O: Would if I . . .

Aarti: Ooooh! Boys! Enough about bikes. We’re out of time!

Dan: I’m sorry, Aarti. You ask the questions next time. Okay? 

Dan Risch

Dear O and Aarti: You’ve Got Mail

In our July/August 2011 issue, O and Aarti were feuding about who makes better scientists—boys or girls? We asked you to help settle the feud between our friends, and we received some great responses! More guys than girls responded, which surprised us. Did the response settle the feud? Well, we’ll leave that up to you to decide from the sampling of responses that we include here. BTW, we think whether you are a boy or a girl, you have the potential to be a great scientist, if you love science and work diligently!

Dear O and Aarti,
I really like reading this magazine, but this one article really caught my eye. Personally (I’m not choosing this because I am a boy!), I think boys make better scientists. Think about the scientists back in time. Who came up with the theory of black holes? A boy. Who found out that the Earth revolves around the Sun? A boy. Now remember, I did not choose this because I want boys to win. I just think that boys have found out most of the stuff that really helps us in our lives (that I can think of).
    Thank you for the best magazine in history! I can’t wait for the next magazine!!!!!!!!!!!!!!!!

—Kyle, via email
P.S. You should really try to get along better.

O: Hey, maybe he’s right, Aarti.

Aarti: Sure, O. Until the next time you want your way.

Thanks for your opinion, Kyle. I think some of our girl responders might ask you to think about the fact that most of the important discoveries made by boys happened during a time when girls weren’t encouraged to be scientists! In fact, some important discoveries in mathematics and astronomy were actually made by women but credited to their husbands. Enough said. We’re staying out of this.

Sophia, who sent the following email, agrees with Aarti:
I’m writing to O and Aarti to add to the debate about who makes better scientists, girls or boys. I think girls are better. I know two girls who won the Toshiba ExploraVision invention competition. They won with a breathing machine for the elderly! Also, it was a woman [Marie Curie] who [contributed fundamental research to the discovery of radioactivity and discovered the elements radium and polonium]. Another woman [Lise Meitner] discovered [an isotope] of the element protactinium. The only reason women haven’t had more discoveries is because people used to say “leave it to men. They’re stronger.” That’s not true! Women are way better than men at science. We have more patience and more tolerance for pain. I believe women and girls can do way better than boys!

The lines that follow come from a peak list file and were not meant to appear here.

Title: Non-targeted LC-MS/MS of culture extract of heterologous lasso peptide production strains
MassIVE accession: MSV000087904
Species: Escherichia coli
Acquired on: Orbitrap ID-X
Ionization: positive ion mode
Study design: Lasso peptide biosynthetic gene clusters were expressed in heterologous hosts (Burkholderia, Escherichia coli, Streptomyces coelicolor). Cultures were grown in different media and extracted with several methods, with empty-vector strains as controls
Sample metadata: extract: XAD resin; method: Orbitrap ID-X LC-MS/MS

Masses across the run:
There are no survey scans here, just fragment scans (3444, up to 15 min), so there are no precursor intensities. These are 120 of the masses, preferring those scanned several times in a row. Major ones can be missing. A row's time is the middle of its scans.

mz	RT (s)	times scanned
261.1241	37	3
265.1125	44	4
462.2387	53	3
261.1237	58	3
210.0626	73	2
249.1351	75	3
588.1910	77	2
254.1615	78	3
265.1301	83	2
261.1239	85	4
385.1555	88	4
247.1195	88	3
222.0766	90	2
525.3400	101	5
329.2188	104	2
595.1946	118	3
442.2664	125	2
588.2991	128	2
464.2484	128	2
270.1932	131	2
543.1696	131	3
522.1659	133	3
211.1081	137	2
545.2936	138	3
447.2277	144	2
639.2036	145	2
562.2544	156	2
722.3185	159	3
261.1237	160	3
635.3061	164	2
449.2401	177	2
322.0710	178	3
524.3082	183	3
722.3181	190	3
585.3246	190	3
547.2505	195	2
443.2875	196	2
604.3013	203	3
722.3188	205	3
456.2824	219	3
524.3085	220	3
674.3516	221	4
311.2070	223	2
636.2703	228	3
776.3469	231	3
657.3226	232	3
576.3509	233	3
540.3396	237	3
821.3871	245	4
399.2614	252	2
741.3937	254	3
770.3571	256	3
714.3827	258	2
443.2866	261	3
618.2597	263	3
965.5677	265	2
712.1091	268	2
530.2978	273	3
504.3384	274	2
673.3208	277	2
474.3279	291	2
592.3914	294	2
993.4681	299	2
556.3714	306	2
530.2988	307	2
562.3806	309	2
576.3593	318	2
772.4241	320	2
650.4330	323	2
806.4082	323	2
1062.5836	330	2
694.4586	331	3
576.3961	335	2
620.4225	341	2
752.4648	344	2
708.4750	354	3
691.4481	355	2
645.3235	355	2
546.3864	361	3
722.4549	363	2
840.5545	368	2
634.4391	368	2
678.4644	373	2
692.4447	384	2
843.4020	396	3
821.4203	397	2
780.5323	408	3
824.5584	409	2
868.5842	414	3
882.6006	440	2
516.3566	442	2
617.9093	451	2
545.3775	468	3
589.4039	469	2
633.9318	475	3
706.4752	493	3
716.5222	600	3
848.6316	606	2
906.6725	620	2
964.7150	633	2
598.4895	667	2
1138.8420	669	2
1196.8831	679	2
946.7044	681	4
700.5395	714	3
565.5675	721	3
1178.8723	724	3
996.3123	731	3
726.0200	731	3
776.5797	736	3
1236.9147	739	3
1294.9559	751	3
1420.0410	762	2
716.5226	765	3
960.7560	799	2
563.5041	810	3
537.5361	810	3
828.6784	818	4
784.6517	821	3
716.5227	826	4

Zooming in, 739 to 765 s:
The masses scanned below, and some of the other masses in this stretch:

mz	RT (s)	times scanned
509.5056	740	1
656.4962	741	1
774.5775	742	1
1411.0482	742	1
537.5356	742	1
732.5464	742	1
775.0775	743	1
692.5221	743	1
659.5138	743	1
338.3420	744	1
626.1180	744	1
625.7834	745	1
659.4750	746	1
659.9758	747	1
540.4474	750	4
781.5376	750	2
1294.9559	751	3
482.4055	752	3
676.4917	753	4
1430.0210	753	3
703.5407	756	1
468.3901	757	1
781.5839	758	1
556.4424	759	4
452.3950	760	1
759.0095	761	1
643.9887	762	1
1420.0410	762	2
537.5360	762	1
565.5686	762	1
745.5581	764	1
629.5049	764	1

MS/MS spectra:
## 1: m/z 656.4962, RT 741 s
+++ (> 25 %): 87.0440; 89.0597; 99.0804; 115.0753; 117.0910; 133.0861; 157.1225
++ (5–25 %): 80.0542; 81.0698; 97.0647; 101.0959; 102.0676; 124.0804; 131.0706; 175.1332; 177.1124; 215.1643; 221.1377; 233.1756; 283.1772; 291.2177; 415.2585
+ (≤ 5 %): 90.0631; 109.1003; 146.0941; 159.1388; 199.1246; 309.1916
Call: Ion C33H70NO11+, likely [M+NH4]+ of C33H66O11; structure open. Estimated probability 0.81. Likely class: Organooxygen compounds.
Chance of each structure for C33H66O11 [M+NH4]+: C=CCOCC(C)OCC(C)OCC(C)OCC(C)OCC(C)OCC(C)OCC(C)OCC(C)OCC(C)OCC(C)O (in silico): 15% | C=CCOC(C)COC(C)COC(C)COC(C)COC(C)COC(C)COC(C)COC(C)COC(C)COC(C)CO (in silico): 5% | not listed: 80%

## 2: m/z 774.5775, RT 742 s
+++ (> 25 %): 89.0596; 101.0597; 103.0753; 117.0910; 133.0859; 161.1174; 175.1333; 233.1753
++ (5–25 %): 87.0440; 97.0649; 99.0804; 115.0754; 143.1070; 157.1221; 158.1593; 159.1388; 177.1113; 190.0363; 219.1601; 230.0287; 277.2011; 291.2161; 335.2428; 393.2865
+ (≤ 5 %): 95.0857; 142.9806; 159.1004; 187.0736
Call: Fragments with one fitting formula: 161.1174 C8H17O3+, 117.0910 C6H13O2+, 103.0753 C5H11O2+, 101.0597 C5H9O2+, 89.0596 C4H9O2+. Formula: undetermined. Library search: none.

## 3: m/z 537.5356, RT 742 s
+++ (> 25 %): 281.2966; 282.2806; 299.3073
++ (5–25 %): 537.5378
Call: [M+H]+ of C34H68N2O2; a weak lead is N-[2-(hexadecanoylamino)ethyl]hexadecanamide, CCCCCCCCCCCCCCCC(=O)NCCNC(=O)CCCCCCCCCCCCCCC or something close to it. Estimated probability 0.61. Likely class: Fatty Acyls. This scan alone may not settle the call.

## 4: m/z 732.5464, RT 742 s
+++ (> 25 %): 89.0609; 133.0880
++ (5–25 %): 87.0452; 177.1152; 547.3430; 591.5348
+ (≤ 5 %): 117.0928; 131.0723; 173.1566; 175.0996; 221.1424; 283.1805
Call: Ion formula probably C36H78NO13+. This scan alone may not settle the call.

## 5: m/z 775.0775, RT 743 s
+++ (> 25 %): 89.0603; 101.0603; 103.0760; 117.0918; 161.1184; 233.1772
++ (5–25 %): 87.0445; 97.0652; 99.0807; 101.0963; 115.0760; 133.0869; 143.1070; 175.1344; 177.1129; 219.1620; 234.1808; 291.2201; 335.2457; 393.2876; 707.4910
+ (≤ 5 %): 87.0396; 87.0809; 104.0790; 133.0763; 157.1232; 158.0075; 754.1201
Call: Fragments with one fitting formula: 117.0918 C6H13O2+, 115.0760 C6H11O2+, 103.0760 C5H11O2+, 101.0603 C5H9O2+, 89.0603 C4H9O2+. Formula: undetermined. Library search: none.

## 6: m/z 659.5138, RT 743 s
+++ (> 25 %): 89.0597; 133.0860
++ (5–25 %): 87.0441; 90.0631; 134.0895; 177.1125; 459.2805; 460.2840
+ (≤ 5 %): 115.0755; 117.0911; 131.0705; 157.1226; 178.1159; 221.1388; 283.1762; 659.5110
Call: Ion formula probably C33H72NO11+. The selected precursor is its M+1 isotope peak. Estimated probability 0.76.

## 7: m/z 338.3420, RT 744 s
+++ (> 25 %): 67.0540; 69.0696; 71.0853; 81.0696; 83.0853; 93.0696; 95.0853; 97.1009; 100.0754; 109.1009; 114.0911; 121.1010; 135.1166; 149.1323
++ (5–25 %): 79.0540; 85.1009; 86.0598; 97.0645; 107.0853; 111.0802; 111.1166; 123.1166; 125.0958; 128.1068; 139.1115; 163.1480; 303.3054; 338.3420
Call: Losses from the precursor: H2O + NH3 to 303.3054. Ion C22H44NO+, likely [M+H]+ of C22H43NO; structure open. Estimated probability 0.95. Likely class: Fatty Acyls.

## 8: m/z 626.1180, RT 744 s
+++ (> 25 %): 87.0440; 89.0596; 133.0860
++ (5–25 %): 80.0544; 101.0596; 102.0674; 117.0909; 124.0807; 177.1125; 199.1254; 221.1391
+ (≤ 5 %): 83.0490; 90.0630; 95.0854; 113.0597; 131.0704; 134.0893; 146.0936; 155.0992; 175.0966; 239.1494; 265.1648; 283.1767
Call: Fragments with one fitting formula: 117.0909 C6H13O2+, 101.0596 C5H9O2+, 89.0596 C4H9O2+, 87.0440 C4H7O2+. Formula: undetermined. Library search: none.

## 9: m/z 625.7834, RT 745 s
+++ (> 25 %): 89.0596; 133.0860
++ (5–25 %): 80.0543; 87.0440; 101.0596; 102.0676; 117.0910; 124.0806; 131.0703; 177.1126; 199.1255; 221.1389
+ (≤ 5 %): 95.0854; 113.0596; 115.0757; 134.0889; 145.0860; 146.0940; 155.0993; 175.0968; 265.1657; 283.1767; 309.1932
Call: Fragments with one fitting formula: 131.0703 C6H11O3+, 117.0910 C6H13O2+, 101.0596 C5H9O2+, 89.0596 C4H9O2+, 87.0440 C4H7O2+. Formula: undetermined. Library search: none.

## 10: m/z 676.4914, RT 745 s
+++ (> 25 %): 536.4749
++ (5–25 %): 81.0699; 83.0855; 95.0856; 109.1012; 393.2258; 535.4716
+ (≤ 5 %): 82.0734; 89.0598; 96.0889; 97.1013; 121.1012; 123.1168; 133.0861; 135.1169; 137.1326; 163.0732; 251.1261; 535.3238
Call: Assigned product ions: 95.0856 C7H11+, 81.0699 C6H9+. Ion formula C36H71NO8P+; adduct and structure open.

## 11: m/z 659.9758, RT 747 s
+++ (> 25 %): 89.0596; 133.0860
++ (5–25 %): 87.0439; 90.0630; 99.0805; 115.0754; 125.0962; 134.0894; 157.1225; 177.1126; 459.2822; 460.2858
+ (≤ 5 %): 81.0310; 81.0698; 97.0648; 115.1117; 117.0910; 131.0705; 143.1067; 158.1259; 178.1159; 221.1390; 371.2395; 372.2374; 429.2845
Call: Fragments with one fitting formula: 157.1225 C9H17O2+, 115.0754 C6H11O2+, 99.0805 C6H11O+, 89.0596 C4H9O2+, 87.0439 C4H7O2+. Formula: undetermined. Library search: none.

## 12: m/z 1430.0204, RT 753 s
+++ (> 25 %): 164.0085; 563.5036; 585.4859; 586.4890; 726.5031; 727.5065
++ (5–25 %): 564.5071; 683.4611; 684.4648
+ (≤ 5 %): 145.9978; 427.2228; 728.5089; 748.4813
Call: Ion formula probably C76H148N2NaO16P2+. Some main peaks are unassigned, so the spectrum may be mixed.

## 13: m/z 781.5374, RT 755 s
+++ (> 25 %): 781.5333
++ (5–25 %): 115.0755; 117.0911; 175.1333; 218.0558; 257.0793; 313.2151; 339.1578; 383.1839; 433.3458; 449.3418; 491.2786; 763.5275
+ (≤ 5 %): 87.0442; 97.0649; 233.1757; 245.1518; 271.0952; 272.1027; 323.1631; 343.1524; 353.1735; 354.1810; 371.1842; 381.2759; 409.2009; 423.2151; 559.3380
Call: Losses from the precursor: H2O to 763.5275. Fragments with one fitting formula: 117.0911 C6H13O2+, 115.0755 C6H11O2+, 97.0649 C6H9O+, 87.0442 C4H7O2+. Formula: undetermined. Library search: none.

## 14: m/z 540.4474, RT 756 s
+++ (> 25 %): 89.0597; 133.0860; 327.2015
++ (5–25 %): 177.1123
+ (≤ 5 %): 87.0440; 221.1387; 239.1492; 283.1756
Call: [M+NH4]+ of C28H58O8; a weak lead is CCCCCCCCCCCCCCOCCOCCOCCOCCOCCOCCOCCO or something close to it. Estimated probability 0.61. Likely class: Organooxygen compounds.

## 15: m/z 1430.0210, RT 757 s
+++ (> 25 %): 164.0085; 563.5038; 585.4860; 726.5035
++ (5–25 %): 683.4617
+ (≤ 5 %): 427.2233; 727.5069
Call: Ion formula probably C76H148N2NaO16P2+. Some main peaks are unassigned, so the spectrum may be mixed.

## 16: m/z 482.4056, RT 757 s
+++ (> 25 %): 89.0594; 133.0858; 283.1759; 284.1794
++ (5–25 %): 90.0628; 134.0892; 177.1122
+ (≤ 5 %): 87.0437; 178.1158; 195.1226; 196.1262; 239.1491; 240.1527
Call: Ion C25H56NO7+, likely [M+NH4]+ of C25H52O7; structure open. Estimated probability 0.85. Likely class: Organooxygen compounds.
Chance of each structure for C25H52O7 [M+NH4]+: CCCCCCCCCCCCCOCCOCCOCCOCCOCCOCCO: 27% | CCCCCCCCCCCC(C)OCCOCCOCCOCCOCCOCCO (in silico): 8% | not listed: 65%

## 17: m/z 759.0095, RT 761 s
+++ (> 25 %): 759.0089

Some readers saw it both ways:

Dear O and Aarti,
I think that both girls and boys can make good scientists. It just depends on what you want to do and what you are good at. However, I agree with Aarti. Girls are awesome! We can do whatever we want to do no matter what people say.

—Miette, 11, Chicago, IL

Qhianna Sanchez, age 15, wrote:

Dear O and Aarti,
I think neither boys nor girls are better scientists. Instead, boy and girl scientists need to work together to produce the most fruitful scientific research. Boys’ minds and girls’ minds are structured differently, so boys and girls each will have different questions in mind as they conduct the same experiment. Also, just because there may be more girl scientists than boy scientists doesn’t mean that girls are better scientists than boys. Instead, it means that girl scientists should welcome boy scientists and work alongside them so there will be equal numbers of boy and girl scientists.
    I hope you can settle your feud peacefully and still remain friends.

Aarti: Well, I think we can. How about you, O?

O: Why not? Maybe we could collaborate.

Thanks, Miette and Qhianna. You’re absolutely right . . . collaboration in science increases the chance of success! And when we are passionate about any field, our chances of achieving excellence are great.

Also in our July/August 2011 issue, in the article “The Alien Discovery That Wasn’t,” we talked about GFAJ-1, a newly discovered microbe that seemed to be using arsenic instead of phosphorus within its molecules. A feud developed in the scientific community about whether this could be true. We asked you to design an experiment to find out what’s really inside GFAJ’s cells and DNA.